Using Earth Observations Data to Understand the Role of Climate in Food (In)Security

These food security assessments must incorporate consideration of the climate-sensitive aspects of livelihoods, agriculture, markets and trade, and nutrition into the analysis to ensure complete understanding of the food security situation in a given country. To meet the needs of food security analysts and end users, FEWS NET uses data from Earth-observing satellites to develop tailored climate services to monitor and forecast climatic conditions in the countries it covers.

By using climate services to monitor and forecast conditions in FEWS NET countries, the influences of climate variability and climate change are fully incorporated into FEWS NET assessments of current and future needs for humanitarian food assistance. These assessments are essential inputs for humanitarian assistance officers in BHA who program billions of dollars’ worth of food assistance to millions of recipients in more than 50 countries each year.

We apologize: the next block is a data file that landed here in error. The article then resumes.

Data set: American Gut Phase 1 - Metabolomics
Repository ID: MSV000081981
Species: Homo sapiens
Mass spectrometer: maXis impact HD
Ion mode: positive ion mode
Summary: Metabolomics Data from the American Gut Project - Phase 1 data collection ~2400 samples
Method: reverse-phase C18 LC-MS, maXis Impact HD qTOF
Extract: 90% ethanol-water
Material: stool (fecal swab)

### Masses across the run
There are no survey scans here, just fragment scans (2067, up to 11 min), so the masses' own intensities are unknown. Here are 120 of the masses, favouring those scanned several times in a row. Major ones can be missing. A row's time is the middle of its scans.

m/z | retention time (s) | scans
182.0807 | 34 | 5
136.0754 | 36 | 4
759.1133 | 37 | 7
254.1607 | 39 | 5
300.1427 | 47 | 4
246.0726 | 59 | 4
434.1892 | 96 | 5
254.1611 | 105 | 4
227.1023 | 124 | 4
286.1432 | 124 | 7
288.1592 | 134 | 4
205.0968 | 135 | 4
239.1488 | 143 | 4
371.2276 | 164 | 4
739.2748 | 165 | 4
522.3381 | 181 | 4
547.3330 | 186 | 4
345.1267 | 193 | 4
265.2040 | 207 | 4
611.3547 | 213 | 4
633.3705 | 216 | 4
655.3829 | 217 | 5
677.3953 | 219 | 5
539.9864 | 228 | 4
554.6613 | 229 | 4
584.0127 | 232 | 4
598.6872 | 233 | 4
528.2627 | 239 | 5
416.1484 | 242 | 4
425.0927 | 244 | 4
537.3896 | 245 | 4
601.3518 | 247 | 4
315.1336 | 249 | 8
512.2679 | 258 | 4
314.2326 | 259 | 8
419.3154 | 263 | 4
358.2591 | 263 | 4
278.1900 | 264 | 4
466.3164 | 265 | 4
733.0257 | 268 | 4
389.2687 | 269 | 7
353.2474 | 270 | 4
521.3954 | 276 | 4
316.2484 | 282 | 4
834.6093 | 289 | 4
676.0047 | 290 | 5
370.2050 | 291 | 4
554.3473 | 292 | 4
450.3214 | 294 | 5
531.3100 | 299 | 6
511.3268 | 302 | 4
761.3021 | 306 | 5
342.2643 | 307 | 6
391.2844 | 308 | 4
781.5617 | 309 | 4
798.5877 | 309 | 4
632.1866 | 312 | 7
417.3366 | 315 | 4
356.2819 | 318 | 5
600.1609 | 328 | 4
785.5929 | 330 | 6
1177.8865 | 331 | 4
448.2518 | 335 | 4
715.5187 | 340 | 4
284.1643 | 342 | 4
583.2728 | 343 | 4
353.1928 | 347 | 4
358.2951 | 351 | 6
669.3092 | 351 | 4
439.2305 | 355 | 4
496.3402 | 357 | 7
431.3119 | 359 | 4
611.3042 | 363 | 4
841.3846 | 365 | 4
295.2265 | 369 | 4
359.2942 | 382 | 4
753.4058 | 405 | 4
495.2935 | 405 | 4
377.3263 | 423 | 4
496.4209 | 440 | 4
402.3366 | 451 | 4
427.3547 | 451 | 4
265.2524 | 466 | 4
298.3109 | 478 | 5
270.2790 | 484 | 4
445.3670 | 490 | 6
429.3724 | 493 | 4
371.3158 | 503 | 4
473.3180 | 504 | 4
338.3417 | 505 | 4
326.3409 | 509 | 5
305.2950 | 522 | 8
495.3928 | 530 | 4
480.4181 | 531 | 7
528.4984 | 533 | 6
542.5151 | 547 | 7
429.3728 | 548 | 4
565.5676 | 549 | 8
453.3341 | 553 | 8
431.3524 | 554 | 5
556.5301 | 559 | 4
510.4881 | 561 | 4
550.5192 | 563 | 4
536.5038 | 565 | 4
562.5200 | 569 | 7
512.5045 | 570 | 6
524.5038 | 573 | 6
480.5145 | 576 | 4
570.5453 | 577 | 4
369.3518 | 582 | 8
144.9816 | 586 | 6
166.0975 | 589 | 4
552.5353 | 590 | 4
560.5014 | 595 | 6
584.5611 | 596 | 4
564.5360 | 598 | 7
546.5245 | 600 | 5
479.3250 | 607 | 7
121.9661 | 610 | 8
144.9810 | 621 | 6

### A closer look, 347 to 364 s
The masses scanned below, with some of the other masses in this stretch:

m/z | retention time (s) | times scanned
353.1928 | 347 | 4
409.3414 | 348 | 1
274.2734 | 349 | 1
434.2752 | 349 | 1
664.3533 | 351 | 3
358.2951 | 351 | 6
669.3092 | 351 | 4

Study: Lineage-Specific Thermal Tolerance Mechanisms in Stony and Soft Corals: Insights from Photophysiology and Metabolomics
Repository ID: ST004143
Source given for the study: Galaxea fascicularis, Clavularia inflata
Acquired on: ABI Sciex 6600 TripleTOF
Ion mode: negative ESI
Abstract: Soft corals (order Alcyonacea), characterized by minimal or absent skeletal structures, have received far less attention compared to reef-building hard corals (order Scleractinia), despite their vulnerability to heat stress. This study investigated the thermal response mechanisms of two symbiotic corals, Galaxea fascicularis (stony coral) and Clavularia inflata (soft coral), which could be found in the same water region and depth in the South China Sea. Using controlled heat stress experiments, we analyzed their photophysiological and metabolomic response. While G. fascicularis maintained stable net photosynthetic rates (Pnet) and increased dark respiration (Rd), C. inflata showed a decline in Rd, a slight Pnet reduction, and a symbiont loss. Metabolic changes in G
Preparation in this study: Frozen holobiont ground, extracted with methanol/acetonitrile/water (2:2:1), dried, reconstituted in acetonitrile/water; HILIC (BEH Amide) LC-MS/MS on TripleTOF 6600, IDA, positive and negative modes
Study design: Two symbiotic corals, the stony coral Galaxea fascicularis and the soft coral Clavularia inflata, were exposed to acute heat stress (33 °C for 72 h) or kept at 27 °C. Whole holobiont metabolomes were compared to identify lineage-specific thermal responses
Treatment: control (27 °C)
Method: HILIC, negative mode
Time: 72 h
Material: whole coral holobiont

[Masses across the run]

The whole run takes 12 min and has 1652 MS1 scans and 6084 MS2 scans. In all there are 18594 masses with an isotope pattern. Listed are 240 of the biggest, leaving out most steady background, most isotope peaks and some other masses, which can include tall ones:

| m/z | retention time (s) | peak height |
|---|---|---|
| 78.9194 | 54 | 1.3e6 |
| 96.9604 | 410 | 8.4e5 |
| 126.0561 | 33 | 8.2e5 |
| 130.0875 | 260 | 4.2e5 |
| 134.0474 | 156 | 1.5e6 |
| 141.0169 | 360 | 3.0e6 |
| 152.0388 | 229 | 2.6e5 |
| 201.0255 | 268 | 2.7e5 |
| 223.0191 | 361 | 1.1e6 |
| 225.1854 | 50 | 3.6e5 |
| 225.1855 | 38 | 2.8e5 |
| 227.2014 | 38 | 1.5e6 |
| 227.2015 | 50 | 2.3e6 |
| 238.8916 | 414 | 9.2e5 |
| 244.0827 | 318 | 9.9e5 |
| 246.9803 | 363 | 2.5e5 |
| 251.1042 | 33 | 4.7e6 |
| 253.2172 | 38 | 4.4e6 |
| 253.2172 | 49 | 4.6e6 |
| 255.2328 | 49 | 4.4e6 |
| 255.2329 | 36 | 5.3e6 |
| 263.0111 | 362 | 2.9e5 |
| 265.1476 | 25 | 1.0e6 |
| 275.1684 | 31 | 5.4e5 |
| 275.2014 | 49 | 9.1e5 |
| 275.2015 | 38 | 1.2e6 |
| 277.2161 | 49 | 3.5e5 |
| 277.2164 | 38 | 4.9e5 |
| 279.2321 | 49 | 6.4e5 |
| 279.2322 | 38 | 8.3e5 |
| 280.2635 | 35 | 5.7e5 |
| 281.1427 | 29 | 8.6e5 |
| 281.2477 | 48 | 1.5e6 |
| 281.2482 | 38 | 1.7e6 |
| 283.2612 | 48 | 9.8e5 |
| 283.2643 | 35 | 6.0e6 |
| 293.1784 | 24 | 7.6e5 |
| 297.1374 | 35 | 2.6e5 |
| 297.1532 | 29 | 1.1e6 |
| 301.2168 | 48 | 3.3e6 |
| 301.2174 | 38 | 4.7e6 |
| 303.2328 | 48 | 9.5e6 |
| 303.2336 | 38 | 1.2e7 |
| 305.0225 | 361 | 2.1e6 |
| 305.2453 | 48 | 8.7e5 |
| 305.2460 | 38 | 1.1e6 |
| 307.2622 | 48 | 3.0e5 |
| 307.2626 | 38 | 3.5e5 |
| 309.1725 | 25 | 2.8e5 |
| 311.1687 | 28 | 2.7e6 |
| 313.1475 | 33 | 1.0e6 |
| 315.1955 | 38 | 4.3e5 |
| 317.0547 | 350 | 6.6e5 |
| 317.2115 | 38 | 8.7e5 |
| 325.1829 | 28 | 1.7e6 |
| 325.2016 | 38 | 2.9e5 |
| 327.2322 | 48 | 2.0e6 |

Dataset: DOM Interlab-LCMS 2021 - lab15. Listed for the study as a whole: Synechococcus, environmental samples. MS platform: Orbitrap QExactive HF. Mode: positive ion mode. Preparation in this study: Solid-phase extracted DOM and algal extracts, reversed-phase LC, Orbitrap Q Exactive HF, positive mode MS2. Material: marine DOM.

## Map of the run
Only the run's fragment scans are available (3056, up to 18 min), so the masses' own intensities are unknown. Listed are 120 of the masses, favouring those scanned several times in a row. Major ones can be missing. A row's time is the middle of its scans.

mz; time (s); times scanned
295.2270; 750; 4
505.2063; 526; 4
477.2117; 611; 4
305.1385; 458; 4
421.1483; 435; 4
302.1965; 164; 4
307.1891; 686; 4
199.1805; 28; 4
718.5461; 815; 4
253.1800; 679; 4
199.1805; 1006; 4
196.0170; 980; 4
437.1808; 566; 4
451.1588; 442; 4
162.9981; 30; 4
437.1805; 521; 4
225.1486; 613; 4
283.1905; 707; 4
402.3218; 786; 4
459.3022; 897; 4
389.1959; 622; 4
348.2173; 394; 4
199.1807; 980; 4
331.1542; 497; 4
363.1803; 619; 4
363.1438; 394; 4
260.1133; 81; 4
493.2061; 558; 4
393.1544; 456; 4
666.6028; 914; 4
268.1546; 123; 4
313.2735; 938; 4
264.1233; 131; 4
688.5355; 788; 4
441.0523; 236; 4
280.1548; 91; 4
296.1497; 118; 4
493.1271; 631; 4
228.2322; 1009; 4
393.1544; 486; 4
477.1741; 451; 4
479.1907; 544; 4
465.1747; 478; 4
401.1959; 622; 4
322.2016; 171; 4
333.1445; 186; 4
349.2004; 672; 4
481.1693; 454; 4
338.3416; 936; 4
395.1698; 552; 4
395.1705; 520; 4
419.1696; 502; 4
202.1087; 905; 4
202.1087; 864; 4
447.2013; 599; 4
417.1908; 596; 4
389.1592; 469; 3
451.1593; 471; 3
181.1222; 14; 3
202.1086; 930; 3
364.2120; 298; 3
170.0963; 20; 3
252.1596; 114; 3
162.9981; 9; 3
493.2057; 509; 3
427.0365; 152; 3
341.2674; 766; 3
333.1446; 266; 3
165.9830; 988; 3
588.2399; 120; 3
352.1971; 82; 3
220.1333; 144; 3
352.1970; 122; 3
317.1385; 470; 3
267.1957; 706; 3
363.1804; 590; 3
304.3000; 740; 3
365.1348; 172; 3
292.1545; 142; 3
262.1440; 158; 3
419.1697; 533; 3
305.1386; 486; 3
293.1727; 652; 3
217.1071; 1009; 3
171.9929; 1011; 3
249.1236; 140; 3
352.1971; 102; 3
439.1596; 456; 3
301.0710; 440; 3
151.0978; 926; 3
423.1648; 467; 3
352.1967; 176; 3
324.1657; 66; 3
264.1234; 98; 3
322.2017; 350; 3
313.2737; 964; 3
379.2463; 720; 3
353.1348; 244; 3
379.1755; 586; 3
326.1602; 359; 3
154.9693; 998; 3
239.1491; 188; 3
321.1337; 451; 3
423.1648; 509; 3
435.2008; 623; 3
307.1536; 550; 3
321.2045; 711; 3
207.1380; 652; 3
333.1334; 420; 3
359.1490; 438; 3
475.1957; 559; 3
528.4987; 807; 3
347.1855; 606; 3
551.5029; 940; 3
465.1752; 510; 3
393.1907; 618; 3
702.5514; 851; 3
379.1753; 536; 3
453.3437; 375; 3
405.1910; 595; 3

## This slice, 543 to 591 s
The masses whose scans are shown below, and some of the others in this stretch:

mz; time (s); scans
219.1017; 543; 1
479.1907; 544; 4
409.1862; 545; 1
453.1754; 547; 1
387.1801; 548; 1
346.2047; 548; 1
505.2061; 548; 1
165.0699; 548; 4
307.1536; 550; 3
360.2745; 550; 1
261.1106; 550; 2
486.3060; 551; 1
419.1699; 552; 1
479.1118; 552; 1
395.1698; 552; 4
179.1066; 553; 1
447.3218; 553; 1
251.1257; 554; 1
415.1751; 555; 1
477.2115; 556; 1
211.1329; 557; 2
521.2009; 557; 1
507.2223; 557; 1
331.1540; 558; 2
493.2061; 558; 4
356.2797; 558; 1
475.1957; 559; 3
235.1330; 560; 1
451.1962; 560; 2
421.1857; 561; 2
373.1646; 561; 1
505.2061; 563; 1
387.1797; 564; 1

FEWS NET regional scientists, located in Guatemala, Niger, Kenya, Ethiopia, Botswana and India, continuously monitor and analyze climatic conditions and forecasts globally and for their respective regions. They are especially attentive to extreme events, including drought, flooding and tropical cyclones. The regional scientists are supported by U.S.-based FEWS NET science partners who facilitate access to, and assist with the interpretation of, Earth observation data and model output products. FEWS NET science partners include the Climate Hazards Center, University of California, Santa Barbara; NOAA Climate Prediction Center; NOAA Physical Sciences Laboratory; NASA Goddard Spaceflight Center; USGS Earth Resources Observation and Science Center; the Geographical Sciences Department, University of Maryland; and the United States Department of Agriculture's (USDA) International Production Assessment Division.  Collectively, they form the FEWS NET Science Team, which employs a variety of monitoring and forecast products. See Figures 1-4 for examples. The regional scientists are also regular contributors to the monthly, international consensus Crop Monitor for Early Warning (Figure 5).